Tuesday, March 13, 2007

Apocalyptic Thoughts I

The Book of Daniel, which I discussed a few weeks ago, is an example of apocalyptic literature. "Apocalypse" comes from a Greek word meaning "a lifting of the veil" or "an uncovering". Apocalyptic literature in general describes the revealing of important matters that have previously been hidden. This type of literature and the beliefs so described were common through the centuries prior to and following the time of Jesus' life and the beginning of the Christian church, and in these cases the important matters related to God and his (coming) kingdom. There were both Jewish apocalypticists (like the author of Daniel) as well as Christian apocalypticists (like the author of Revelations).

Among the various factions that existed in Palestine during the life of Jesus, the Essenes had a clear apocalyptic bent. The Essenes, who left us the Dead Sea Scrolls, lived in communities separated from others in order to prepare themselves for the coming kingdom of God. I have also heard that the Pharisees may have held some apocalyptic views; at least, they appeared to believe in a coming resurrection, a belief not shared by the Sadducees.

This outlook can also be seen quite clearly in the New Testament. John the Baptist preached an apocalyptic message. "Repent, for the kingdom of heaven is at hand." (Matthew 3:2) To the Pharisees and Sadducees, he said "who warned you to flee from the wrath to come?" (Matthew 3:7, Luke 3:7) "The axe is already laid at the root of the tree..." (Matthew 3:10, Luke 3:9) It was in the context of this message by John the Baptist that Jesus entered the public eye, and Jesus soon made very similar statements. "The kingdom of God is at hand." (Mark 1:15, Matthew 4:17) In Mark, Jesus frequently describes the coming Son of Man (an allusion to Daniel 7:13) who will bring God's kingdom to the earth, though strangely, there is little indication in those contexts that he is referring to himself.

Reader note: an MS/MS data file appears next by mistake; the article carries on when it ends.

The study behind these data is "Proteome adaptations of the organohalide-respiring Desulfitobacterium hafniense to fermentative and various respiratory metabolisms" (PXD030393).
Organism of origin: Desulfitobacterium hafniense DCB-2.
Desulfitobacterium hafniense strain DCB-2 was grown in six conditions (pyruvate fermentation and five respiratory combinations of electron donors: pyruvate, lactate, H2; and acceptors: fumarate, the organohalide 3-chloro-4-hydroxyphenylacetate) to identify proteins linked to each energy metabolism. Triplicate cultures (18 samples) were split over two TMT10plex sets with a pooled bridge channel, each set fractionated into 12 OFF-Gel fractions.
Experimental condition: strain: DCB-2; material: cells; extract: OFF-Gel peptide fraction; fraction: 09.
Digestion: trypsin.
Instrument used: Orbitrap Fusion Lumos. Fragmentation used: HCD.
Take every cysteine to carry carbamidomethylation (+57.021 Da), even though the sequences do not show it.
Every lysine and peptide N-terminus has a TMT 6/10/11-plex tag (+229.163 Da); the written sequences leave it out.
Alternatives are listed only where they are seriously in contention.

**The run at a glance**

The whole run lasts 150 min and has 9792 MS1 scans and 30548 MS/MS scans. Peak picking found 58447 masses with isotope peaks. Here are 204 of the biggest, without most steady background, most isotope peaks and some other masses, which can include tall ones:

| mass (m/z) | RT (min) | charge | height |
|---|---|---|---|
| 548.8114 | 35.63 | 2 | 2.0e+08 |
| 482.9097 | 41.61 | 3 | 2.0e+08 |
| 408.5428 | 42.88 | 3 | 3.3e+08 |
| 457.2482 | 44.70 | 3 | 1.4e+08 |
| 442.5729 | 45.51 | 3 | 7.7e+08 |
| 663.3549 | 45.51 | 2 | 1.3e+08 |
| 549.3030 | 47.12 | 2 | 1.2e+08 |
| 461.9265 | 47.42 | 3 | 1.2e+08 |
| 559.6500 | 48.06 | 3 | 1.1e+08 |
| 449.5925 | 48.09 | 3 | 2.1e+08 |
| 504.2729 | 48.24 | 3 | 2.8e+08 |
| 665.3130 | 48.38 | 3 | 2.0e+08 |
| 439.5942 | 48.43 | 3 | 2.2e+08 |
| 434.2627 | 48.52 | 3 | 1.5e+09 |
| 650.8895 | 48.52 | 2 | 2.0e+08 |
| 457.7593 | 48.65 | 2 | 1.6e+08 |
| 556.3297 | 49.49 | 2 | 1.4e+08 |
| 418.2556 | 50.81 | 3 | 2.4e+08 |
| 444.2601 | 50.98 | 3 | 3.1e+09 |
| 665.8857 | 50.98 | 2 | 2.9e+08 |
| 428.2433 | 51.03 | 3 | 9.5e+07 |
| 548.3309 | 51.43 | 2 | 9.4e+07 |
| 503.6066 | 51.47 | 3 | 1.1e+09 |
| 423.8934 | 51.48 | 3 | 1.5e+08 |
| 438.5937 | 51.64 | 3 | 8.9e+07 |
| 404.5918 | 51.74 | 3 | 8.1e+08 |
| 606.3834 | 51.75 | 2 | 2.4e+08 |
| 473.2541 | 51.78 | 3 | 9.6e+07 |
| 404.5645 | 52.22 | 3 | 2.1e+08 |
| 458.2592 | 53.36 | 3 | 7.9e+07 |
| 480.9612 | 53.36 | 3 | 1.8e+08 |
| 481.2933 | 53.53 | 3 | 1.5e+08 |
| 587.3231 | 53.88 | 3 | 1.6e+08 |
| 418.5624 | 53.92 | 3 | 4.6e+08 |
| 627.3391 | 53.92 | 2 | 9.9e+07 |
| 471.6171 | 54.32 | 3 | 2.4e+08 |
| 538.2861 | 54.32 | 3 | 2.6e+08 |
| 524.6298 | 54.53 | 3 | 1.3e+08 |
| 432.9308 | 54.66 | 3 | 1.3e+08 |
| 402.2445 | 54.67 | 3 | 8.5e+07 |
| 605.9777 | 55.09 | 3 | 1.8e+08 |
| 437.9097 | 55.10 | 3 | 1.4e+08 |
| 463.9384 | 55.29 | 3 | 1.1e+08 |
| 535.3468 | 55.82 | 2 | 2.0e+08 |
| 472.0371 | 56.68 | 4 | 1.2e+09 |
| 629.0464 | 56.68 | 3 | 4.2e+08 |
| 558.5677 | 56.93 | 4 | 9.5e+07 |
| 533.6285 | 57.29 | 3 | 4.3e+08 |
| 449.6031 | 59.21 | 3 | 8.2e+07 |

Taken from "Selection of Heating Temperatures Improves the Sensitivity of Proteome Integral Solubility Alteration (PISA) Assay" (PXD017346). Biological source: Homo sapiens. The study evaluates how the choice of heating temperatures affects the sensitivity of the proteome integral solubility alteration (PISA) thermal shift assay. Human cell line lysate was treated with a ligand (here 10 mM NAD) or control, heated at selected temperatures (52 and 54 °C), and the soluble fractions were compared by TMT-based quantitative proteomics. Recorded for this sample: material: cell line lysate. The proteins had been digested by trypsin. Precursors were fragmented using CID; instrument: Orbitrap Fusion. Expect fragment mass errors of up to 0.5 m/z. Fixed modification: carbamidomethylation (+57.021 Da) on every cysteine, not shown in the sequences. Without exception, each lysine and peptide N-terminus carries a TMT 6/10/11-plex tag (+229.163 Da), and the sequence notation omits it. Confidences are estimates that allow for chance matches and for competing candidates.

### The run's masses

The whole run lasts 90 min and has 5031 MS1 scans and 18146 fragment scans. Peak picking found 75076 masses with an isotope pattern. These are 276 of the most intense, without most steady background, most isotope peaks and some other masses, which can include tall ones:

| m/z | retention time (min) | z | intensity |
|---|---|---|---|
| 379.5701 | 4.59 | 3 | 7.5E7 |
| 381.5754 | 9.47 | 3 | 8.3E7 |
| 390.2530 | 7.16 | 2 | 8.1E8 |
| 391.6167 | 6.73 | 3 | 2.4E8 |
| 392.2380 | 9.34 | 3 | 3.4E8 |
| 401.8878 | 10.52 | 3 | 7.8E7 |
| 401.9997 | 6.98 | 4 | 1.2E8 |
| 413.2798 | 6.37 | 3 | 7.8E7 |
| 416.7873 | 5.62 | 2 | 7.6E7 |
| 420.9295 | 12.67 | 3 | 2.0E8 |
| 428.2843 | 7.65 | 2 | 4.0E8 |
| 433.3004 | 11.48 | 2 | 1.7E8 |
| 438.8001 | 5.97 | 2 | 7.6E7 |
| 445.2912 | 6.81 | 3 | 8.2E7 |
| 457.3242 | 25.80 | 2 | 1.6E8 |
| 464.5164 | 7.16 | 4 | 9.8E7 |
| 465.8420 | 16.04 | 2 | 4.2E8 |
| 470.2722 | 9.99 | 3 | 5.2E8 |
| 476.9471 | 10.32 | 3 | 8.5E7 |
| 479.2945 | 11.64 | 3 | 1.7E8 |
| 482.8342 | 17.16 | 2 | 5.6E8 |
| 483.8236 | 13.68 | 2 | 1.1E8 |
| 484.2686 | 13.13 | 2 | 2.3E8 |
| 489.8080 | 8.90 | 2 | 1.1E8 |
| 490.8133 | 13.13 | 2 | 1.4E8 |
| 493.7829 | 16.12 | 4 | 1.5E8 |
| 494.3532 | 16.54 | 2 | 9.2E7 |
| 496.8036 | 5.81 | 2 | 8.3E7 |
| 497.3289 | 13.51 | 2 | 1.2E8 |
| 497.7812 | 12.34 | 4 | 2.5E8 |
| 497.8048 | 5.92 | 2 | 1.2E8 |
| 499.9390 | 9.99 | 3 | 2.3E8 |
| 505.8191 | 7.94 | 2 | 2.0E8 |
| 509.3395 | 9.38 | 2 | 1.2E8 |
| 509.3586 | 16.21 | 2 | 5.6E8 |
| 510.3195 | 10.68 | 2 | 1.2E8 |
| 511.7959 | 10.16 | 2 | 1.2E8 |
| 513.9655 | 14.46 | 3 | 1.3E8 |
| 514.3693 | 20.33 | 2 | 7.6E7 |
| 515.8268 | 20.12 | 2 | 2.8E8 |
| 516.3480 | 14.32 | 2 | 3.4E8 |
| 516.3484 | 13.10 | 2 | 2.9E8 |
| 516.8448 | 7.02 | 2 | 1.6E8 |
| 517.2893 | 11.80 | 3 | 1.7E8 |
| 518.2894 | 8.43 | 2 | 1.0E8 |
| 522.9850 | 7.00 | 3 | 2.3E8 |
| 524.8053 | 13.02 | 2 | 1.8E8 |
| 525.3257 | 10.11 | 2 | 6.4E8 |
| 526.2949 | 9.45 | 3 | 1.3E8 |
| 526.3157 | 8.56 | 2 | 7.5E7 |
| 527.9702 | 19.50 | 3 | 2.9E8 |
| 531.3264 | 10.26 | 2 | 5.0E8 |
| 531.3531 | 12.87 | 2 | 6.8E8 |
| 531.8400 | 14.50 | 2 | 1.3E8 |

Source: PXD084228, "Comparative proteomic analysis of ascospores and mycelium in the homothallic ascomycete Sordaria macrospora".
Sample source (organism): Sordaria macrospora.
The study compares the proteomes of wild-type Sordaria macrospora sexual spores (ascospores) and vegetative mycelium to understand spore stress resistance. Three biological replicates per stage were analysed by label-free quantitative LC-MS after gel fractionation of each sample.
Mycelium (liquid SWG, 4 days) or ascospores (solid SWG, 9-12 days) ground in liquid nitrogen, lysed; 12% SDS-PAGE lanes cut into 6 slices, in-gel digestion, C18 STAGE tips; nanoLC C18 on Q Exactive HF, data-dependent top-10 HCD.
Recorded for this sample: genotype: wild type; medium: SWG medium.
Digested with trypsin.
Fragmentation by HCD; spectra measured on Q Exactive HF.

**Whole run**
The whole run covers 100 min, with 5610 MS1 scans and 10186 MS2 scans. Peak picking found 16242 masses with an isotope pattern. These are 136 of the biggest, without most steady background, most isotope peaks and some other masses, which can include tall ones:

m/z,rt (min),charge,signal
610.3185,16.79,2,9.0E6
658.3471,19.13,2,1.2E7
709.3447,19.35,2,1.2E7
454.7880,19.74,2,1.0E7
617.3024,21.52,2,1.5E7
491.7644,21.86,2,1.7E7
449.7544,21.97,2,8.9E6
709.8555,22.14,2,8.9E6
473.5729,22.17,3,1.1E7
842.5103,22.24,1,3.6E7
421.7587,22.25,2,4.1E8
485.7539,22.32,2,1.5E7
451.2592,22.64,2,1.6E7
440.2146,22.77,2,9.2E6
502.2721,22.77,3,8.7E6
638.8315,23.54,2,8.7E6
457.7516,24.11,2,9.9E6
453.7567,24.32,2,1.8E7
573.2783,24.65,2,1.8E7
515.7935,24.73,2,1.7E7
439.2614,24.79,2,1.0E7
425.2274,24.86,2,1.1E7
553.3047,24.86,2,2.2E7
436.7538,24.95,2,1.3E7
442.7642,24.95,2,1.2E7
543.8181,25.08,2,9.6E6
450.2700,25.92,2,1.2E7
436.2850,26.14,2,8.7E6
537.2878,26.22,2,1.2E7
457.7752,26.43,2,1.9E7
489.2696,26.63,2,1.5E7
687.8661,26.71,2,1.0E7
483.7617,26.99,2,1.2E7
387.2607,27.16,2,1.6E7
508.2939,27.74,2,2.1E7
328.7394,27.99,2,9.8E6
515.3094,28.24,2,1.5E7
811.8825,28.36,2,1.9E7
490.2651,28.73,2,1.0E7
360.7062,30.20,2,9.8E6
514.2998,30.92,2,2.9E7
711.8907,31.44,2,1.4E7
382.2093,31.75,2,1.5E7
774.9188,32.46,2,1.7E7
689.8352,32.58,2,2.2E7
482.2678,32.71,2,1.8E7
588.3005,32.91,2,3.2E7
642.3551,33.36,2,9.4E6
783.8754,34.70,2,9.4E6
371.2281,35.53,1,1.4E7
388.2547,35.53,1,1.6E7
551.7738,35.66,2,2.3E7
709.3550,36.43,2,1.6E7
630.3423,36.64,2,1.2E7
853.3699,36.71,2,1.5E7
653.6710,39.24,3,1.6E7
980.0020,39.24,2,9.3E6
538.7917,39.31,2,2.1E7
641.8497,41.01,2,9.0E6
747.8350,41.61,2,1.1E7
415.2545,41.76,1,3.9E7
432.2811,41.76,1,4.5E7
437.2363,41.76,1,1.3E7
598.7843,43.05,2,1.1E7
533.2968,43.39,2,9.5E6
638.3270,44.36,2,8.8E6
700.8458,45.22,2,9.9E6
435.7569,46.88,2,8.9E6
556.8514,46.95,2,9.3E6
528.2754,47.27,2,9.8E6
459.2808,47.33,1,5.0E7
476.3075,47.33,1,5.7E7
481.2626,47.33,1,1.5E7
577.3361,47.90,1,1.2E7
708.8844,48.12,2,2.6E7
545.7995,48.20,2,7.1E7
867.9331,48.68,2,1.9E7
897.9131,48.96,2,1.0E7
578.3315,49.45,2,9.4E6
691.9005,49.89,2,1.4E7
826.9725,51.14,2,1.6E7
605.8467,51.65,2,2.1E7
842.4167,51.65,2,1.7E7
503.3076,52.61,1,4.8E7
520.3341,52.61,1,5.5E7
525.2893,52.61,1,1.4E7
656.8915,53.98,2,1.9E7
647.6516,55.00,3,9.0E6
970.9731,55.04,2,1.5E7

When will this kingdom come? The quotes above indicate a sort of urgency, but there is yet more specific guidance on the matter. All three synoptic gospels quote Jesus as saying "This generation will not pass away until all these things take place." (Mark 13:30, Matthew 24:34, Luke 21:31)

Did it happen? First, we must answer a different question. What did Jesus mean when he said "the kingdom of God is at hand"? Was he referring simply to his own death and resurrection? Was that the arrival of God's kingdom? Was it the beginning of the Christian church at Pentacost? Or is there another way we should look at the issue?

If we take him to understand that his death and resurrection or the beginning of the Christian church were the beginning of the kingdom, we quickly run into difficulties. First, in the parallel passages from Mark 13, Matthew 24 and Luke 21 where Jesus said that the current generation would not pass away, the larger context is Jesus' response to a question from some of his disciples. He had just told them that the temple would be destroyed, and they ask when that will happen. He proceeds to describe the various things that must happen first: wars, rumors of wars, famines, earthquakes, persecution by the Jews ("in the synagogues"), witnessing to kings, preaching to all nations, the abomination of desolation, tribulation, the sun and moon darkened, stars falling and then, finally, the Son of Man coming in the clouds. And it is after saying all of that that Jesus says, "this generation will not pass away until all these things take place." These events are clearly not related to the events surrounding Jesus death and resurrection or the beginnings of Christianity.